We’ve been told we have a housing crisis – and recently, property investors have been asked to foot the bill to have it remedied. I’m wondering though – what exactly is the housing crisis?
The following episode contains a segment from another podcast, The Department of Conversation with Pat Brittenden. Awesome podcast and you should check it out if you haven’t already.
In the last couple of weeks, I’ve been digging into these latest changes to tax rules for property investors and this so called housing crisis. I’ve also been having a lot of discussions with property owners of all shapes and sizes, worried not only around what these changes mean to them, but how it’s going to affect the economy as a whole.
The main narrative in this space has been that due to hyper-activity of property investors, home ownership rates have suffered – first home buyers have been locked out of a market as investors have been gobbling up the existing housing stock. This is partially true in most recent history I’m sure, but I’ve yet to see data that supports the thesis that first home buyers can win somehow, by making property investors lose.
In 1921, the proportion of households that own their home, was 59%. 100 years later it’s about 65% – (https://www.stats.govt.nz/news/homeownership-rate-lowest-in-almost-70-years). While I can see data on home ownership rates, I’m not certain there’s data on what share of the 35% of non-property owners, are actively trying to get into the market – I would have imagined this would be taken into account by policy makers though…right?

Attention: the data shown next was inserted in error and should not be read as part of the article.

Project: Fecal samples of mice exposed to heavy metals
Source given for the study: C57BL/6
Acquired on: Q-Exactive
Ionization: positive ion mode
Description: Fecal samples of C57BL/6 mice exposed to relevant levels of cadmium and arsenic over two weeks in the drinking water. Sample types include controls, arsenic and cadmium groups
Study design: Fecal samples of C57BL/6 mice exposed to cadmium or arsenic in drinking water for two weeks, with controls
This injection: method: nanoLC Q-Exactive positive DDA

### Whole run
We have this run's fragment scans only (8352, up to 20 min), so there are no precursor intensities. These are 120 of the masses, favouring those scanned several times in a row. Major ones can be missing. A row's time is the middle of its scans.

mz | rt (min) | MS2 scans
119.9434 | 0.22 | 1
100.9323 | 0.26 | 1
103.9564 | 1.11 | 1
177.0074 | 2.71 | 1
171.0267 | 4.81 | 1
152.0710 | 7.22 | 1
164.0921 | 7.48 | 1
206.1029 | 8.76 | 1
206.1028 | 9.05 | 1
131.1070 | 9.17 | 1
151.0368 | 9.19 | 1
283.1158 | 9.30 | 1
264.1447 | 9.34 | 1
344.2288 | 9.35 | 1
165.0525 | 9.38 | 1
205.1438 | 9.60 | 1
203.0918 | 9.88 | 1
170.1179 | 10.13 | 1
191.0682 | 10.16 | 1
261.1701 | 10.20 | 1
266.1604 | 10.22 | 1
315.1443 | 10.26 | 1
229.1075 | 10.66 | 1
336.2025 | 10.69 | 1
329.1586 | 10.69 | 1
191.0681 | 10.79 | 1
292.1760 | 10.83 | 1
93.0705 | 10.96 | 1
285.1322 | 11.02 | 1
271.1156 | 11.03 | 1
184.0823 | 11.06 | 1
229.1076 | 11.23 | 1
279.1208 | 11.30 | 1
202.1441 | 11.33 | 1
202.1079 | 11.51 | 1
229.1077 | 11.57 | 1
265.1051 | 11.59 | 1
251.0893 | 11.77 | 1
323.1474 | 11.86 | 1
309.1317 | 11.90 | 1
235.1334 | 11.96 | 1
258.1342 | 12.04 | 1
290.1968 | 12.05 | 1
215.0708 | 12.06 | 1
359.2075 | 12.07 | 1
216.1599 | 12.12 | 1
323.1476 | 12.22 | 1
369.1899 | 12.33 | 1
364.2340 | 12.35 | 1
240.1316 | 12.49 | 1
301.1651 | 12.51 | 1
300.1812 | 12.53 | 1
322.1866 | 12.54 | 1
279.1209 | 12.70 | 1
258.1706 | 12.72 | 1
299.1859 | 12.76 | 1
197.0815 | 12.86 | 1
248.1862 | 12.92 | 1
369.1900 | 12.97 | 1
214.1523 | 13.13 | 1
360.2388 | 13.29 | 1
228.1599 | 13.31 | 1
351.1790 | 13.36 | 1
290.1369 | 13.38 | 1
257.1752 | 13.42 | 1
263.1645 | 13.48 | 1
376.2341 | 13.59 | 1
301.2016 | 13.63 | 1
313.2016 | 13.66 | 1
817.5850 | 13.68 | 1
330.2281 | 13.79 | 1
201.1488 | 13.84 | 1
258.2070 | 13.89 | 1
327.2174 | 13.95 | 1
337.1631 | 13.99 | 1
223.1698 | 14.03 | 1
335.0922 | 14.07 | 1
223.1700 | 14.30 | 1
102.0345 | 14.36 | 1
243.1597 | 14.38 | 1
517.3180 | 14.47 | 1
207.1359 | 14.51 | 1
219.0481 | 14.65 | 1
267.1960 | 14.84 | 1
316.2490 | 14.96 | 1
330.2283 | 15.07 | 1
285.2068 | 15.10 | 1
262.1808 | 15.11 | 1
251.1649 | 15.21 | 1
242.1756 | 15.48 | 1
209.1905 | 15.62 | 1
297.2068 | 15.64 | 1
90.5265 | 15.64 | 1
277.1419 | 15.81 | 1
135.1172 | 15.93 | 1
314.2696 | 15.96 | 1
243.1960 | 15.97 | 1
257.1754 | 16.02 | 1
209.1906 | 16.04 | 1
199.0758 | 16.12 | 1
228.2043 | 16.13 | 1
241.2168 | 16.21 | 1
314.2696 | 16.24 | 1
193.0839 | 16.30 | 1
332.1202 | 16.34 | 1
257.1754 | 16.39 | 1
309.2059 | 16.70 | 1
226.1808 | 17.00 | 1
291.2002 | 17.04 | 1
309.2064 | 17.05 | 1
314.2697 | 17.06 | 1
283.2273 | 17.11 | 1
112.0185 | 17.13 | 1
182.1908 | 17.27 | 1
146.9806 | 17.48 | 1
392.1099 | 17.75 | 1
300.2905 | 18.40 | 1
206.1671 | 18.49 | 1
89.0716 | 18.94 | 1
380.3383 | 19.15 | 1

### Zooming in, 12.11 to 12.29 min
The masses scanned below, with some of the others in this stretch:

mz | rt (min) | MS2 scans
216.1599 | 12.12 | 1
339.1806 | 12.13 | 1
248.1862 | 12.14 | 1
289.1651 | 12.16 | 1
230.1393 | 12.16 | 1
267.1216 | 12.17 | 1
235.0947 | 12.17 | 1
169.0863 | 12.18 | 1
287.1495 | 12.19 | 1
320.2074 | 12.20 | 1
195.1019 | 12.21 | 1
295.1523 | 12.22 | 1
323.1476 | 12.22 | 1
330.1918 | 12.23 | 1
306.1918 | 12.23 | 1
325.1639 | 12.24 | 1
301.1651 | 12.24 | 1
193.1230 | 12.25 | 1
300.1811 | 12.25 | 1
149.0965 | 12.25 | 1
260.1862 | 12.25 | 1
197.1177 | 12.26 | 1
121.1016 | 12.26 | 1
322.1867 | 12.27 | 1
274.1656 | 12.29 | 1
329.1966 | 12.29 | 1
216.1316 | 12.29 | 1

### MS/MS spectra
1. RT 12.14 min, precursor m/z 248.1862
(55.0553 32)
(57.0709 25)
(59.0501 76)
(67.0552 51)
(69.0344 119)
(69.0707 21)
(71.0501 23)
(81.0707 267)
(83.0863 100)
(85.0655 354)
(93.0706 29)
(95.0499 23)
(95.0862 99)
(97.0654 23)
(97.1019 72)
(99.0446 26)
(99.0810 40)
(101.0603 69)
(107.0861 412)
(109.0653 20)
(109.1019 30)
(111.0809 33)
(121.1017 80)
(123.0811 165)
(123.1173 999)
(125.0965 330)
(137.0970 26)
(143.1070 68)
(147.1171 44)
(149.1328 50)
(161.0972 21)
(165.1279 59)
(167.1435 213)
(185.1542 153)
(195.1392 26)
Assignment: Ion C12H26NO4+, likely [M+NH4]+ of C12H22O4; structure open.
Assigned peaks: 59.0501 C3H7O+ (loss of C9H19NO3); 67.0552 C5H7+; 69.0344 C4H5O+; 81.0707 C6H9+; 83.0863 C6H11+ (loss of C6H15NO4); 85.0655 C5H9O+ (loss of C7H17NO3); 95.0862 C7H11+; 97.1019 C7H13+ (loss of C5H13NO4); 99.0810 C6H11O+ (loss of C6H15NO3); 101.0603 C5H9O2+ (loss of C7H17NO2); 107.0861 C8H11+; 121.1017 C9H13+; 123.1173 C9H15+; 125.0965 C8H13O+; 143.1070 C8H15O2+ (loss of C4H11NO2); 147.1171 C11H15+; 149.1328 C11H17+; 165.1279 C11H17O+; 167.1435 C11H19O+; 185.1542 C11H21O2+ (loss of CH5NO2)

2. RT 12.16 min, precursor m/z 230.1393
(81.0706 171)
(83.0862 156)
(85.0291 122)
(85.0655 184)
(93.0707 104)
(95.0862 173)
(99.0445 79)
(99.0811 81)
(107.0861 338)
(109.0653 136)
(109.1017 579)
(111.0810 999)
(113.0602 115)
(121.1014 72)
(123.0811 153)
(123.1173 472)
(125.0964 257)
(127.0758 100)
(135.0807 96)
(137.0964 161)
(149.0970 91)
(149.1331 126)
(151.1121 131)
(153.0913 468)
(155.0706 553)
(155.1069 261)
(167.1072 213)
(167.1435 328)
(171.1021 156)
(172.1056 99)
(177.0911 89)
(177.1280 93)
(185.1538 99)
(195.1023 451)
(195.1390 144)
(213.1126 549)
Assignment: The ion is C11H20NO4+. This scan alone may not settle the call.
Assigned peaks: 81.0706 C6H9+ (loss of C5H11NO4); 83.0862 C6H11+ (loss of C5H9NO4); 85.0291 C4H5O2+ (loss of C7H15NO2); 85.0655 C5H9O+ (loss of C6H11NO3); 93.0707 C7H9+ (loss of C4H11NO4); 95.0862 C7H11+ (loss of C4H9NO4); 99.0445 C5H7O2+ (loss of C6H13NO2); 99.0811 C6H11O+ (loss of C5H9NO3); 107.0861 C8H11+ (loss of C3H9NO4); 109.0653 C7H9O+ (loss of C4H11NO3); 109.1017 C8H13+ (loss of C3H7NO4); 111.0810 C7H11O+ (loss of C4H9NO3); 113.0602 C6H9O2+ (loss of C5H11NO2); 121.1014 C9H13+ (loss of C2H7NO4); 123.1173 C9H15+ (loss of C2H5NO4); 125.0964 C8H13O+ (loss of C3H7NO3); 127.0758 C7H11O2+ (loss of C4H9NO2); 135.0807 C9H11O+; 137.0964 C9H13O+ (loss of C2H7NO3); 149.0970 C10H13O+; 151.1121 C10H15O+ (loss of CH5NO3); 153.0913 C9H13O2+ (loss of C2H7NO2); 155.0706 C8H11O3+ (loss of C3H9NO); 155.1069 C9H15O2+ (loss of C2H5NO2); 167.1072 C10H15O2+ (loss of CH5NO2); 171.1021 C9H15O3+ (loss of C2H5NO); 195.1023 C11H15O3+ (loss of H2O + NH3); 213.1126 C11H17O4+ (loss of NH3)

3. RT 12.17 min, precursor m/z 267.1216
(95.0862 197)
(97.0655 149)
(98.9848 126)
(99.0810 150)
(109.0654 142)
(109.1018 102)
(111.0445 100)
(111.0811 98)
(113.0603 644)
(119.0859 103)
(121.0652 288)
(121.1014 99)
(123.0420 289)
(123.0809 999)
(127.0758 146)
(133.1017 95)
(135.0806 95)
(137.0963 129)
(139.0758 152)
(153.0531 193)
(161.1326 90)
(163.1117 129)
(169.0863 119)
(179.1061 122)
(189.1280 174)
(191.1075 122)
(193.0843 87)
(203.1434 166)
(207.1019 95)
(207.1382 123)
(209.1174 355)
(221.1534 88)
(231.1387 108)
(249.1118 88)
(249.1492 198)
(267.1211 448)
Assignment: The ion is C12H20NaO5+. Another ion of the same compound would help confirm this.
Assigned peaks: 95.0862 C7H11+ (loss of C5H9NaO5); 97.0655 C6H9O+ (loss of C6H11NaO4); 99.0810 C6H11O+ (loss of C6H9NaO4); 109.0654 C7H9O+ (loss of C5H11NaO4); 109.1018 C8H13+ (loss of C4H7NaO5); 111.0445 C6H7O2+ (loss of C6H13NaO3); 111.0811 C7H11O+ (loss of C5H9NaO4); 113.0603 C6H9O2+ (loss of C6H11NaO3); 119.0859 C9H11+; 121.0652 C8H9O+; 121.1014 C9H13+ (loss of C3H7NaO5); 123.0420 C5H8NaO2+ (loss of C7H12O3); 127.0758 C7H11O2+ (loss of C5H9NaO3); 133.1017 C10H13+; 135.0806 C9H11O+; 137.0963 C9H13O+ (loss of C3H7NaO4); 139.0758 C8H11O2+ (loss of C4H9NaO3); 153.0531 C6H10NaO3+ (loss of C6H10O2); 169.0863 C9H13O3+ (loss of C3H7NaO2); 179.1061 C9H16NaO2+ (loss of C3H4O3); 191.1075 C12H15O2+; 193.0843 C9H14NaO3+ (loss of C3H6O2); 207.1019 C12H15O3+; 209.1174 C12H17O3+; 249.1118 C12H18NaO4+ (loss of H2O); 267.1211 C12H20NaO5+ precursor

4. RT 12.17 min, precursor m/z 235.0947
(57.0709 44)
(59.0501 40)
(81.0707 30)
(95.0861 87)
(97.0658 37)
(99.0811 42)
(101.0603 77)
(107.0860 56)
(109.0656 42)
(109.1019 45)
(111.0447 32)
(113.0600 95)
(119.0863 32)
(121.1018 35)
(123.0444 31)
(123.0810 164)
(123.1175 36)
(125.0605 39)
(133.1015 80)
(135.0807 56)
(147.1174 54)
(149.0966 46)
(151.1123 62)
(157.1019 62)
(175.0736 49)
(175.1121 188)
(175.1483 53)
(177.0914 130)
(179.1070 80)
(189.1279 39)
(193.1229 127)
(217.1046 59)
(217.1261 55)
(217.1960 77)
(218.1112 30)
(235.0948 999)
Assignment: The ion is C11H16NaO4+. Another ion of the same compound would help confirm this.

Contrary to popular belief, in some ways, it’s never been easier to get into the property market, thanks to a long term decline in interest rates. When you buy a property with a mortgage, you’re not paying the price, you’re simply agreeing to make a series of payments until the mortgage is repaid. Where the price is relevant however, is when you account for the deposit that needs to be saved – without 20% deposit, while it’s not impossible, it can be tricky to gain bank approval these days.
So – if there’s a housing crisis, where did it come from? Is it an excuse to justify yet another tax on those who have, ultimately for the net benefit of those who don’t have, after the Government clips the ticket? Surely one of the first steps in determining how to fix a crisis, would be to determine it’s source – What about the lack of new housing, or the fact our interests rates have to be kept ultra-low even though by all accounts, they should actually increase.
If there’s a crisis in the area of housing, I’m going to suggest it’s not property investors and home buyers that are to blame. Either way, a housing crisis shouldn’t be justification to make it harder for tenants to pay rent, first home buyers to get into the market, and everyday property investors just trying to get above average. If this Government needs more tax, shouldn’t they come right out and ask for it – rather than manufacture anger amongst the have’s and have nots?
A couple of things to be aware of in this episode today:
-There’s some explicit language. Sorry about that – please be aware if listening in the car with kids.
-If you listen or watch the version of this show on The Department of Conversation, not that I made a mistake with one of my comments. The National Party was not the government of the day when the rules around claiming donations were changed – it was Peter Dunne, and the Government of the day was in fact Labour – sorry!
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